They even tailor their recommendations based on our regular shopping, “Madam, ye naya aaya hai, aapko achcha lagega”, and they do get it right. We can call our kiranawala, say we’re calling from 4/43, then say “doodh chahiye”, and our preferred milk, whether it is regular or A2, oat or almond, shows up at our door with the exact change to be returned. Customer service at a kiranawala is nothing short of magic.
Shafi Stores in Bandra is one of those who has everything. Late last year, I needed fresh cream, at the very last minute, for a recipe. Not one single quick delivery app had it in stock. I called Shafi, and he simply said “paanch minute”. Recently, I tried my luck whilst getting groceries from Shafi. I asked if he had balsamic vinegar. He said, “Kal aayega!”. I will never find out if he was going to get it for me or if he was restocking his inventory, because promptly the next evening, there was a bottle delivered home with exact change.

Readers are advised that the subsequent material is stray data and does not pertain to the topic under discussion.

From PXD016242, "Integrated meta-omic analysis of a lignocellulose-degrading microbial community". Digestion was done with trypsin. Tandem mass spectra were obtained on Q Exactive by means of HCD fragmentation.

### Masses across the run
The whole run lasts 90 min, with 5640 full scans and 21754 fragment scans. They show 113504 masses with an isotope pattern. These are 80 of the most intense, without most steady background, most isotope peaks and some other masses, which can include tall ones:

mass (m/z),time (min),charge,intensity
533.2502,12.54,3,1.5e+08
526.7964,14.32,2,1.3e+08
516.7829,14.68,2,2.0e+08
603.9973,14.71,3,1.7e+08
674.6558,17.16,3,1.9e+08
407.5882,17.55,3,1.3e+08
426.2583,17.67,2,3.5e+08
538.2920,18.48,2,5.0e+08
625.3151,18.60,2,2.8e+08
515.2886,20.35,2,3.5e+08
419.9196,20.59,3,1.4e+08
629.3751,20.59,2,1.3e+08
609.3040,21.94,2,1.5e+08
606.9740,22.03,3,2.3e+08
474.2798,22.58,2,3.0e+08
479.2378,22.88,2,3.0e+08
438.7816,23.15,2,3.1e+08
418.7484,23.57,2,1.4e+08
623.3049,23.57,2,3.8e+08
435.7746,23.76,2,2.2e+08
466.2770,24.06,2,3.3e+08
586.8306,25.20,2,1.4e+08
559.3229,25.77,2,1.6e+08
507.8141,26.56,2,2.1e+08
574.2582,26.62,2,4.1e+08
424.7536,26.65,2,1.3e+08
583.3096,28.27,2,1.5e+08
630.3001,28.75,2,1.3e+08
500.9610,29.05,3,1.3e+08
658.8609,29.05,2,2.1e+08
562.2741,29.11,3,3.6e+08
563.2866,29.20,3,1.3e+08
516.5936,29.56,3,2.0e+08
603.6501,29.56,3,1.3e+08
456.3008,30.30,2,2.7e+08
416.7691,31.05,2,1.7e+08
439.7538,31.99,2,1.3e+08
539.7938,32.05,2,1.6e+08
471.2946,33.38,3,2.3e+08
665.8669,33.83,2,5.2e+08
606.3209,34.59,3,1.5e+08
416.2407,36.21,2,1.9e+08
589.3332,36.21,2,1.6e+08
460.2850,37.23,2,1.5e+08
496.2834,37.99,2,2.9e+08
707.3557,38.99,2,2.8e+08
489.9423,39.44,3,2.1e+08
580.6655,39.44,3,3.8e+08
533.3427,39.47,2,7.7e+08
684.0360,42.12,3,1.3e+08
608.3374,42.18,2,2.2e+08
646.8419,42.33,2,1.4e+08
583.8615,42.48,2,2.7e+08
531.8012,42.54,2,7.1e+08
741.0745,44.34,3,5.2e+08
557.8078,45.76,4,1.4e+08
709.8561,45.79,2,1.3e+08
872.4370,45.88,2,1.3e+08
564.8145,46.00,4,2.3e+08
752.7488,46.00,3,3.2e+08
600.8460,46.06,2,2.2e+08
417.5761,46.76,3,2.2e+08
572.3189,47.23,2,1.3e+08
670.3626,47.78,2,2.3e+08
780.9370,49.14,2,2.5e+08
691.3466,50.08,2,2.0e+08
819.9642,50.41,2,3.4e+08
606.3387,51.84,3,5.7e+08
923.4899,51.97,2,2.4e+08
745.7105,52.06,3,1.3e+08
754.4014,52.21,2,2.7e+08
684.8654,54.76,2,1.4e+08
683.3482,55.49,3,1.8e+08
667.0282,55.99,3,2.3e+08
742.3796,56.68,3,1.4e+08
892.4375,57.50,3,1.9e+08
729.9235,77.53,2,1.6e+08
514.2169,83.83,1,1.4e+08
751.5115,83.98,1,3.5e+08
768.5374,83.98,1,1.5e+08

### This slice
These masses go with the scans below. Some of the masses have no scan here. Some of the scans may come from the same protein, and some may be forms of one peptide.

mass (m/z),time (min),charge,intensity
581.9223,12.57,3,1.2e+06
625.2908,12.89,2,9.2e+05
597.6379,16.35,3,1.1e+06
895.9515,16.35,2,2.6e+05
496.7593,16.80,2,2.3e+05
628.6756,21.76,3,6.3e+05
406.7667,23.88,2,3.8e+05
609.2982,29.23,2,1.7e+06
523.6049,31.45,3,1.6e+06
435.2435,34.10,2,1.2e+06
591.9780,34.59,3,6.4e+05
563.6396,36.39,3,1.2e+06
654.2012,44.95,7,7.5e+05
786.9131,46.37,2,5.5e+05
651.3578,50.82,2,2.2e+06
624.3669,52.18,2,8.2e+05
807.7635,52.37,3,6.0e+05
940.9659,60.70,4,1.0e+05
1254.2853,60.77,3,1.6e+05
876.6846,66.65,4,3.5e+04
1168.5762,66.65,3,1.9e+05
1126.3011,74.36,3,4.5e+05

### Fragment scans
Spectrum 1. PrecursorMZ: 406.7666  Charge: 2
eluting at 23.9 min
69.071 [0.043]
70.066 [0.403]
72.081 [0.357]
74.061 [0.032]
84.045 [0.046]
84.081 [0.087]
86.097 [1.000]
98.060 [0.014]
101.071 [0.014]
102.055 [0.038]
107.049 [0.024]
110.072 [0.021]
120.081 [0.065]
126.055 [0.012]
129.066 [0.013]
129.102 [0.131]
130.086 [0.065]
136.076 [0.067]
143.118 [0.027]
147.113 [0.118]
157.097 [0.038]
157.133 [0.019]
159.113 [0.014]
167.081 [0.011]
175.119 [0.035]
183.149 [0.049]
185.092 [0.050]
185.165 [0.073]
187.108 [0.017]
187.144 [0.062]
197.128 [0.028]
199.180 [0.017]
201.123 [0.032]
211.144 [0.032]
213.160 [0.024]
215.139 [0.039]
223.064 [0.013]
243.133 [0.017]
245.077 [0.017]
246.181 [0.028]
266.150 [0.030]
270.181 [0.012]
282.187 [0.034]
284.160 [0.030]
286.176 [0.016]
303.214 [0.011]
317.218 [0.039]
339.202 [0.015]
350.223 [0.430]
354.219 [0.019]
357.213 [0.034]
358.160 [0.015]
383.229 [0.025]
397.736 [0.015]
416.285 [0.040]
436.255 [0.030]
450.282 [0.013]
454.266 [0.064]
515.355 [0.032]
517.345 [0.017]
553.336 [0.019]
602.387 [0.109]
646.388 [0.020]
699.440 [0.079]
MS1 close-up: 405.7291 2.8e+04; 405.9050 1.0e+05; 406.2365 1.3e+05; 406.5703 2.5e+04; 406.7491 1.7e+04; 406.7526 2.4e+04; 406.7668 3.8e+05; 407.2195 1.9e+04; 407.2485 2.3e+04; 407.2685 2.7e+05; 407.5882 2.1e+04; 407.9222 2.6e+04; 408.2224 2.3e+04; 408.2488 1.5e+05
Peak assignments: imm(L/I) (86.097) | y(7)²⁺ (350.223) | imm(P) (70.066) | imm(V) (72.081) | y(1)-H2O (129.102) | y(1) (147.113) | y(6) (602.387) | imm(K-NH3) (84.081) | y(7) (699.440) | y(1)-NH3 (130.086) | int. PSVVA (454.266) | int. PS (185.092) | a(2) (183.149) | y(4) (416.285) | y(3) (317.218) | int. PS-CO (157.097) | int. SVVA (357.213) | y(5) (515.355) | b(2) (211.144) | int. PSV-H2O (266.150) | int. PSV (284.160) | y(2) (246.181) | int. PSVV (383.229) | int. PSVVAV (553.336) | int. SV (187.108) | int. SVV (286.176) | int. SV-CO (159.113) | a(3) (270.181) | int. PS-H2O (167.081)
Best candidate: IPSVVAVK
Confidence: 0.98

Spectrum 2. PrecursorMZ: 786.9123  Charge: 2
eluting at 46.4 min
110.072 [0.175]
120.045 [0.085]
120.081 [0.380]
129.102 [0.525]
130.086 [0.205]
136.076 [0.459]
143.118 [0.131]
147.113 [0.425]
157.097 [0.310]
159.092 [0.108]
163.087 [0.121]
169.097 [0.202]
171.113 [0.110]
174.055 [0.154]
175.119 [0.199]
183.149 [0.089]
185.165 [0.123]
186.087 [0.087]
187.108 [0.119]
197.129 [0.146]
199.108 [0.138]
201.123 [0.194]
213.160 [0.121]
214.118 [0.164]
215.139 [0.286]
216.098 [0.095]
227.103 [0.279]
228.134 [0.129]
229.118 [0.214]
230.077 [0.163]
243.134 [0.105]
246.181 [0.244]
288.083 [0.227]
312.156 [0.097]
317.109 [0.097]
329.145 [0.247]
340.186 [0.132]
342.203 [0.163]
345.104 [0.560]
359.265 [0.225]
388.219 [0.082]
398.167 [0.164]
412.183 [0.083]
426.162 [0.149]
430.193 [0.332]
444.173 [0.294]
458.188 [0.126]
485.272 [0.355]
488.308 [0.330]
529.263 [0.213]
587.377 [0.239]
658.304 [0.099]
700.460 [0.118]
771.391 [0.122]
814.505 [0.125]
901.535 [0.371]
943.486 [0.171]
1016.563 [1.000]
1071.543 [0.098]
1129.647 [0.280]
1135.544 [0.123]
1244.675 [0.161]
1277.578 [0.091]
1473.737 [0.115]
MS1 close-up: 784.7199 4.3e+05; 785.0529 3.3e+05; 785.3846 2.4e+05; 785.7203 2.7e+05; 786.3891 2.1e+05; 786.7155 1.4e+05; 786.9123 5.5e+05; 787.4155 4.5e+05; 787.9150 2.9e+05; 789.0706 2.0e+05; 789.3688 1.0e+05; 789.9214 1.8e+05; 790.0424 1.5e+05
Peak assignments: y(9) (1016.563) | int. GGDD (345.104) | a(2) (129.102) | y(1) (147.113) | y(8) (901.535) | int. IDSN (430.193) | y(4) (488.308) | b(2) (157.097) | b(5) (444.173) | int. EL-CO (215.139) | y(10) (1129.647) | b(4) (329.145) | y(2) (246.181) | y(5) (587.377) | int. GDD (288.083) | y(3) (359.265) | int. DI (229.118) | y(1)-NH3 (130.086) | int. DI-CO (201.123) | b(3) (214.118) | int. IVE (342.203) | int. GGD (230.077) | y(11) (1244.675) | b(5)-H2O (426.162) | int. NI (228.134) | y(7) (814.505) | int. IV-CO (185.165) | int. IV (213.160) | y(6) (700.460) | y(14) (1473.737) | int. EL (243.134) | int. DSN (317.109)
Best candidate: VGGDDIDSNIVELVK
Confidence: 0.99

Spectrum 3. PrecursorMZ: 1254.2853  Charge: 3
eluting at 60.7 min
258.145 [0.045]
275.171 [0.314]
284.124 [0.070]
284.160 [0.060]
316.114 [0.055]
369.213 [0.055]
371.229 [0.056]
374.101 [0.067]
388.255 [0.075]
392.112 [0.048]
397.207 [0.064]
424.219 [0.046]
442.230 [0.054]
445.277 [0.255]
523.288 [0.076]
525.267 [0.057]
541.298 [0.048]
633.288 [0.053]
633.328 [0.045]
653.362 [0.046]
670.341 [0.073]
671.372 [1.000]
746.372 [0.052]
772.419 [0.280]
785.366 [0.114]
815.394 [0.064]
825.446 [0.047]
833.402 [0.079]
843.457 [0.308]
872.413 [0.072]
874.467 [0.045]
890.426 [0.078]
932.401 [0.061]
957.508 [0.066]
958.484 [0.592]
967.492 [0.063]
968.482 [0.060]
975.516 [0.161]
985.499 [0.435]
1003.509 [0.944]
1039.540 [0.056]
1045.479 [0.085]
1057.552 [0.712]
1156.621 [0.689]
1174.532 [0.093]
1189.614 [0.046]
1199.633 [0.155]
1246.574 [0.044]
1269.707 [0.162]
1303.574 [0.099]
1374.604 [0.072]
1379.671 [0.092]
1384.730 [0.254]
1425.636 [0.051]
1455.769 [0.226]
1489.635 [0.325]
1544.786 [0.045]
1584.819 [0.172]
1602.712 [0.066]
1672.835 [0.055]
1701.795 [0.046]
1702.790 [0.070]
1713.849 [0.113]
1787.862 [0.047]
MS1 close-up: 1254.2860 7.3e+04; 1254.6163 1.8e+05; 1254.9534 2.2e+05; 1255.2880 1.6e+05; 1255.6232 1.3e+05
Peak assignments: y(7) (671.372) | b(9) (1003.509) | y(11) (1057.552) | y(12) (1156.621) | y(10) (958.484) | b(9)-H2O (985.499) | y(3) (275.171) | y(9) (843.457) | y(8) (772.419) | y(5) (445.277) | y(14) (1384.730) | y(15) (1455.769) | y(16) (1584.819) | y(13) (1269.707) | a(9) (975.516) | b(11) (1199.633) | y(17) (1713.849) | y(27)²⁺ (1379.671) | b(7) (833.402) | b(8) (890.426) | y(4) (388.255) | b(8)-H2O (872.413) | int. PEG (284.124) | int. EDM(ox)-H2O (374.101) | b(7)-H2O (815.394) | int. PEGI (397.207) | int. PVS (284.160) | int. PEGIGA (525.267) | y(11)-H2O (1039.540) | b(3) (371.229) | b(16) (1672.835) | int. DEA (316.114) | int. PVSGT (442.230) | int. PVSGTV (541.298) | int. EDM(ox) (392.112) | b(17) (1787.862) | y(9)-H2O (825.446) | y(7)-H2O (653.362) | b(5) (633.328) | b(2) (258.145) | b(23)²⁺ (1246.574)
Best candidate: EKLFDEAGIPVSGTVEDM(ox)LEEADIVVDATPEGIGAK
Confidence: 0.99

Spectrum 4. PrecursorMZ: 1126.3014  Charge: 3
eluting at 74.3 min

When I walk into any kiranawala, I am often in awe. They can give any organising expert a run for their money. Multiple brands of soap are stacked next to multiple brands of home cleaning liquids. On another shelf, biscuits of every kind, shape, size can be found if we know where we should reach with our hands. It’s impossible to put a count on the sheer number of brands, but they unfailingly have something for every customer who walks into the door. The design of the Indian kirana shop is like a Mumbai local train. It looks like it’s packed to the brim, and yet there is always room to stock something more.